For Palestinians, Memory Matters
It Provides a Blueprint For Their Future
Why do some people have the power to remember, while others are asked to forget? That question is especially poignant at this time of year, as we move from Holocaust Remembrance day in early spring to Monday's anniversary of Israel's declaration of independence on May 14, 1948.
In the months surrounding that date, Jewish forces expelled, or intimidated into flight, an estimated 750,000 Palestinians. A living, breathing, society that had existed in Palestine for centuries was smashed and fragmented, and a new society built on its ruins.
Few Palestinian families lack a personal narrative of loss from that period -- an uncle killed, or a branch of the family that fled north while the others fled east, never to be reunited, or homes, offices, orchards and other property seized. Ever since, Palestinians worldwide have commemorated May 15 as Nakba (Catastrophe) Day.
No ethical person would admonish Jews to "forget the Holocaust." Indeed, recent decades have witnessed victims of that terrible era not only remembering, but also regaining paintings and financial assets seized by the Nazis -- and justifiably so.
Other victims of mass wrongs -- interned Japanese Americans, enslaved African Americans, and Armenians subjected to a genocide that may have later convinced Hitler of the feasibility of mass killings -- receive at least respectful consideration of their cases, even while responses to their claims have differed.
Yet in dialogues with Israelis, and some Americans, Palestinians are repeatedly admonished to "forget the past," that looking back is "not constructive" and "doesn't get us closer to a solution." Ironically, Palestinians live the consequences of the past every day -- whether as exiles from their homeland, or as members of an oppressed minority within Israel, or as subjects of a brutal and violent military occupation.
In the West we are amply reminded of the suffering of Jewish people in World War II. Our newspaper featured several stories on local survivors of the Nazi holocaust around Holocaust Remembrance Day (an Israeli national holiday that is widely observed in the United States). My daughter has read at least one book on the Nazi holocaust every year since middle school. Last year, in ninth grade English literature alone, she read three. But we seldom confront the impact of Israel's policies on Palestinians.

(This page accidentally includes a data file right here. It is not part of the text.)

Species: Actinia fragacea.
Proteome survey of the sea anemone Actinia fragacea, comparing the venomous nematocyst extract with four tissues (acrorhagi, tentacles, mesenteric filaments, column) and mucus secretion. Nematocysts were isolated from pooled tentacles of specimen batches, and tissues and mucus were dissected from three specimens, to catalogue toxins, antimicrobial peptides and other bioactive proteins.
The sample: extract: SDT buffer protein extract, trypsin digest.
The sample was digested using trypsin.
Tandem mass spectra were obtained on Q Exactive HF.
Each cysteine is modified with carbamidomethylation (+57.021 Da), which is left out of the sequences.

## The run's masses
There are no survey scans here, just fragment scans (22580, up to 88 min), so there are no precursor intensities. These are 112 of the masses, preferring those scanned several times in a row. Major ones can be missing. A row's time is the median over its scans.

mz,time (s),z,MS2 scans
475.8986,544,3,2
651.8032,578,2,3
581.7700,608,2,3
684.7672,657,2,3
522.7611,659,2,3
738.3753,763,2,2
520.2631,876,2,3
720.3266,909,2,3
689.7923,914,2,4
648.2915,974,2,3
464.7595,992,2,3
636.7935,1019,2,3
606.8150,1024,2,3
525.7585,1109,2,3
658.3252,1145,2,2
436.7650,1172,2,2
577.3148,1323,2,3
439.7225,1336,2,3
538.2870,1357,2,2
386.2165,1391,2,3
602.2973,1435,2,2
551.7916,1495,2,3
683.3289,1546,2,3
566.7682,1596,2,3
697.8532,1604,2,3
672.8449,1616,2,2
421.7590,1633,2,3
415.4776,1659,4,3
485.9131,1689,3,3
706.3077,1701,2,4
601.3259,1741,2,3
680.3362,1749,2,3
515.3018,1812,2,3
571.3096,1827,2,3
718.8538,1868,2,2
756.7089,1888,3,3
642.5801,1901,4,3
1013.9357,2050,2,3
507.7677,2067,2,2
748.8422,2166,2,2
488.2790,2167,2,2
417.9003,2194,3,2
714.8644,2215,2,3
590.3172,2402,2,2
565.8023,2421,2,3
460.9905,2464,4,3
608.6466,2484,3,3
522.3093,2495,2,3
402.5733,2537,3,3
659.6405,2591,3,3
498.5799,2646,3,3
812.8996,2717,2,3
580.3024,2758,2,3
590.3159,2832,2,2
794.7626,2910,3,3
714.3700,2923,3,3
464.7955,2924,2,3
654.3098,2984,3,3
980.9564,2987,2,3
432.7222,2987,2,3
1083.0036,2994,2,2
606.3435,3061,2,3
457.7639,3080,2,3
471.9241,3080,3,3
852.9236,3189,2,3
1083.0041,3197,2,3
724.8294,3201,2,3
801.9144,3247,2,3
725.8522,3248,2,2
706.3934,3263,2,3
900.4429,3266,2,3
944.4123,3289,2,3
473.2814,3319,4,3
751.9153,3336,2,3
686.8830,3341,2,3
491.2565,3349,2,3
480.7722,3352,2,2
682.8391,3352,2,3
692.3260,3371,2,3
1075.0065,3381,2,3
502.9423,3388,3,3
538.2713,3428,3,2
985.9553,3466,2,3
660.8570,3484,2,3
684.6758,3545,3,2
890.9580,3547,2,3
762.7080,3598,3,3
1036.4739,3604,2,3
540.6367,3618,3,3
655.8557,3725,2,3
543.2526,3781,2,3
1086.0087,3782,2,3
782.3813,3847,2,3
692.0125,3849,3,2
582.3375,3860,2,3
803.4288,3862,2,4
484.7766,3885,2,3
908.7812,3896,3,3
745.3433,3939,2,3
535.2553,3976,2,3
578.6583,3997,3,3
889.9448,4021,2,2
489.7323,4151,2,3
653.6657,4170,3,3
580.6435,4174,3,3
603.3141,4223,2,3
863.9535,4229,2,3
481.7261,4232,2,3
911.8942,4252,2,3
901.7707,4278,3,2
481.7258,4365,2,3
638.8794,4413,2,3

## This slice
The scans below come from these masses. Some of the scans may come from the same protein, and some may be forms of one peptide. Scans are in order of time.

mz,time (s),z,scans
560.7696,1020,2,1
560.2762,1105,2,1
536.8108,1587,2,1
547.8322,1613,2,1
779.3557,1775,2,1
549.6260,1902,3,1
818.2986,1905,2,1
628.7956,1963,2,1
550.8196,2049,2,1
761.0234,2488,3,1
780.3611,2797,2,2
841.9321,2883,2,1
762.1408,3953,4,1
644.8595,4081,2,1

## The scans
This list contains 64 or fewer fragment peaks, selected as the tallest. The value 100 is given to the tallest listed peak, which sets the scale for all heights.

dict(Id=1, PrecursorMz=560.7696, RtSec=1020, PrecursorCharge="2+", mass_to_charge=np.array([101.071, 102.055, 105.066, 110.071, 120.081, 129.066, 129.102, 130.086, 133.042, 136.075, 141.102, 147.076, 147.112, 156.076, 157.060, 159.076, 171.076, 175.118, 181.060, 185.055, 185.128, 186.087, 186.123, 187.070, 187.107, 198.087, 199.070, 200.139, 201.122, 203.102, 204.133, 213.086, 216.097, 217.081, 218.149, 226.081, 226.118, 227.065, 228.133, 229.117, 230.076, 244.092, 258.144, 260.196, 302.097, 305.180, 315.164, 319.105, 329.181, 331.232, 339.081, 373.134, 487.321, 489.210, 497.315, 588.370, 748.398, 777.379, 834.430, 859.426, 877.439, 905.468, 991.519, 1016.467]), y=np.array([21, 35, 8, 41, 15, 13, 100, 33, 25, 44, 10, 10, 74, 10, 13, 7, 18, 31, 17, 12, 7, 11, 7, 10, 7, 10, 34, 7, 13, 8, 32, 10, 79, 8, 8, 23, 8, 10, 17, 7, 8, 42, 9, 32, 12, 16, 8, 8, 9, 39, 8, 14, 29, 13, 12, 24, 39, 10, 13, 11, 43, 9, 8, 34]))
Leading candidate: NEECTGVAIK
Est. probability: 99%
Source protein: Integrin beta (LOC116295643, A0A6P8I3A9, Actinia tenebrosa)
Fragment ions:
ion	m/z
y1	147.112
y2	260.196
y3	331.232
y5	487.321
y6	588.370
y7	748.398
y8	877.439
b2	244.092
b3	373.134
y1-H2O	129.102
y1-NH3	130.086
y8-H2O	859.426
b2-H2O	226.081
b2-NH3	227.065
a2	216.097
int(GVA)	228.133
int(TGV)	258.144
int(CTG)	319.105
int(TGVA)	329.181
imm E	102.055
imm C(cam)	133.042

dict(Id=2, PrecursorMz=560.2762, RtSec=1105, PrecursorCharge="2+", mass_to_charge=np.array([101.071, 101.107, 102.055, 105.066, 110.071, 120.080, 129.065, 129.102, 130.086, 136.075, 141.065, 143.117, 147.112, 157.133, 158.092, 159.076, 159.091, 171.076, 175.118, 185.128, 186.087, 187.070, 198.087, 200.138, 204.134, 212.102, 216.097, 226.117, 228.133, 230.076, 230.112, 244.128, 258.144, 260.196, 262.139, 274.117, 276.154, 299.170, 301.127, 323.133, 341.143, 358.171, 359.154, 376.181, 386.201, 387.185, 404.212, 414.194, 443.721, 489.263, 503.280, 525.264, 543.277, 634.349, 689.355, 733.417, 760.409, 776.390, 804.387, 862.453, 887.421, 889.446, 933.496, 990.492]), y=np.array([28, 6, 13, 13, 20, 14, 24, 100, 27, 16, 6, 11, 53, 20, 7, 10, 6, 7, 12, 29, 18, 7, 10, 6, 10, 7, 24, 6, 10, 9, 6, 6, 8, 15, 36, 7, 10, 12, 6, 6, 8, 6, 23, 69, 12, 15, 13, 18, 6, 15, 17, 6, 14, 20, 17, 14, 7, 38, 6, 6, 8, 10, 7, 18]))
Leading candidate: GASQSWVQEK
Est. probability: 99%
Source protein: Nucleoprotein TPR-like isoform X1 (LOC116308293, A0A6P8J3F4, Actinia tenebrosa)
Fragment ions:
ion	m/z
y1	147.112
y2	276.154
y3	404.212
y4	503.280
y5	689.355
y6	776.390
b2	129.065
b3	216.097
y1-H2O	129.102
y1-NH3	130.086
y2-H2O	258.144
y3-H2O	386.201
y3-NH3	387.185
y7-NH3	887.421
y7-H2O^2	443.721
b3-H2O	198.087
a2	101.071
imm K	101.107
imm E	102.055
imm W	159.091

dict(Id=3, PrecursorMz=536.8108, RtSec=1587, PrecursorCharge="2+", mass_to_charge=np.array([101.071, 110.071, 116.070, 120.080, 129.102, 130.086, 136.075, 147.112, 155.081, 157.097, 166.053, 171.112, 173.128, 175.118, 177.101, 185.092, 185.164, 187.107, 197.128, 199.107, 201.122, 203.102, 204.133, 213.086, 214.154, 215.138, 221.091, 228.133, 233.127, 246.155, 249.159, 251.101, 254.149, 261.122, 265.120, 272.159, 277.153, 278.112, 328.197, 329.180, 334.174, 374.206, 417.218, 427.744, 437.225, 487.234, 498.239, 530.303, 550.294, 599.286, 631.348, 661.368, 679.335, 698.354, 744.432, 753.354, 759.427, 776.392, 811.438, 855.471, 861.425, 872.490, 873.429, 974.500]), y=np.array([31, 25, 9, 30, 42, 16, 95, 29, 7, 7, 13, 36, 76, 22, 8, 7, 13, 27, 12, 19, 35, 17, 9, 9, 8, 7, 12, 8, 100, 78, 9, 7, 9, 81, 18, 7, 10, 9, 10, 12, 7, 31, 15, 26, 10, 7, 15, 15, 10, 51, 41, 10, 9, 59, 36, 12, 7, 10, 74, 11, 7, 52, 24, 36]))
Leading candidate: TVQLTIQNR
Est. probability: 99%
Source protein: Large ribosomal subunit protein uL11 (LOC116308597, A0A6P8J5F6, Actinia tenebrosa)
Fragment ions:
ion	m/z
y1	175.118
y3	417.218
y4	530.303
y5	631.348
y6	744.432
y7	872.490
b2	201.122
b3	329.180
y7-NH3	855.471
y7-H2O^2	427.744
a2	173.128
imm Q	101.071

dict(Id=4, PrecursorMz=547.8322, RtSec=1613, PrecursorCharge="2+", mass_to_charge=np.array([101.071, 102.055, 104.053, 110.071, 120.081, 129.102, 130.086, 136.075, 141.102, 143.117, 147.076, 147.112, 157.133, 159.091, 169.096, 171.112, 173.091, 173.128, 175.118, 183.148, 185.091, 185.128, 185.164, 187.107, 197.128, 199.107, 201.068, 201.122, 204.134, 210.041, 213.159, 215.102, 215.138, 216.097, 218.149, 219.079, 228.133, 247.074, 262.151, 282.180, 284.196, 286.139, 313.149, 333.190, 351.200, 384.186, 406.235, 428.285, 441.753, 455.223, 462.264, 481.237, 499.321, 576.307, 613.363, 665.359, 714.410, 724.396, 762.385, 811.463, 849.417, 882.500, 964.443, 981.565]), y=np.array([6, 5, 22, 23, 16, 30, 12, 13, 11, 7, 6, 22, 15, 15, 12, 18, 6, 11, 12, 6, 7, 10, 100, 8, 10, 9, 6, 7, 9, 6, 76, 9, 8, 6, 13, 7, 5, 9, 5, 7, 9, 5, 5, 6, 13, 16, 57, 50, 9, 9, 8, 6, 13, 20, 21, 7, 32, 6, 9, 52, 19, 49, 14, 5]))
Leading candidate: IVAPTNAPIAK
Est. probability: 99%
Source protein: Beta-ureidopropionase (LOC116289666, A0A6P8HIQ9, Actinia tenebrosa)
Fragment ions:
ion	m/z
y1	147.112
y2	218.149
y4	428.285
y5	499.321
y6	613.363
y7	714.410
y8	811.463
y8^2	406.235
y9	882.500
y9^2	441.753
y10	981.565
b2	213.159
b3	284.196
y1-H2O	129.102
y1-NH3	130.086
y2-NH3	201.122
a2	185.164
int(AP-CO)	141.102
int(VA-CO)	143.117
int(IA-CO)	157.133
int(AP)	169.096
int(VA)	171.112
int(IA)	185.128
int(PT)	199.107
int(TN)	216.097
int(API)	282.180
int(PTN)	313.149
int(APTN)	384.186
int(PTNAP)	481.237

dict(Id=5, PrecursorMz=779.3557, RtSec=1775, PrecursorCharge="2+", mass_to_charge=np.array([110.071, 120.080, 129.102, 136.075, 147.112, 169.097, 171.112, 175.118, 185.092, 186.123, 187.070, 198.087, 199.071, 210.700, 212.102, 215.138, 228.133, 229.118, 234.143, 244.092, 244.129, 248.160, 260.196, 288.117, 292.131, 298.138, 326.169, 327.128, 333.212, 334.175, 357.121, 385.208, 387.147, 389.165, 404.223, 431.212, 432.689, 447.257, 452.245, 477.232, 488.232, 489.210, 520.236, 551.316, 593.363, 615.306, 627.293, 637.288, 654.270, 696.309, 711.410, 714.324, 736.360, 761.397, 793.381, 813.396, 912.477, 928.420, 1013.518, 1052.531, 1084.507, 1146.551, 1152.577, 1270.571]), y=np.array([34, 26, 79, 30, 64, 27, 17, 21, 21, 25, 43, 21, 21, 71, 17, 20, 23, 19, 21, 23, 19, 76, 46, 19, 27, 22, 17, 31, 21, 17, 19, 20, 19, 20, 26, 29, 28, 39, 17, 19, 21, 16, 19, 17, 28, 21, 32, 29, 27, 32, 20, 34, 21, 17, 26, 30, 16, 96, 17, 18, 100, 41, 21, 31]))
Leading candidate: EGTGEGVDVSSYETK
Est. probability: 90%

It is the "security of the Jewish people" that has rationalized Israel's takeover of Palestinian lands, both in the past in Israel, and more recently in the occupied West Bank. There, most Palestinian children negotiate one of the 500 Israeli checkpoints and other barriers to movement just to reach school each day. Meanwhile, Israel's program of colonization of the West Bank grinds ahead relentlessly, implanting ever more Israeli settlers who must be "protected" from those Palestinians not reconciled to the theft of their homes and fields.
The primacy of Jewish security over rights of Palestinians -- to property, education, health care, a chance to make a living, and, also to security -- is seldom challenged.
Unfortunately, remembering the Nazi Holocaust -- something morally incumbent on all of us -- has seemingly become entangled with, and even an instrument of, the amnesia some would force on Palestinians. Israel is enveloped in an aura of ethical propriety that makes it unseemly, even "anti-Semitic" to question its denial of Palestinian rights.
As Israeli journalist Amira Hass recently observed: "Turning the Holocaust into a political asset serves Israel primarily in its fight against the Palestinians. When the Holocaust is on one side of the scale, along with the guilty (and rightly so) conscience of the West, the dispossession of the Palestinian people from their homeland in 1948 is minimized and blurred."
What this demonstrates is that memory is not just an idle capacity. Rather, who can remember, and who can be made to forget, is, fundamentally, an expression of power.
Equally importantly, however, memory can provide a blueprint for the future -- a vision of a solution to seek, or an outcome to avoid. My Palestinian father grew up in Jerusalem before Israel was founded and the Palestinians expelled, when Muslims, Christians and Jews lived in peace and mutual respect. Recalling that past provides a vision for an alternative future -- one involving equal rights and tolerance, rather than the domination of one ethno-religious group over others.
Thus, what Palestinians are really being commanded is not just to forget their past, but instead to forget their future, too. That they will never do.
George Bisharat is professor of law at Hastings College of the Law in San Francisco. He writes frequently about the Middle East. Contact us at email@example.com.
© 2007 The San Francisco Chronicle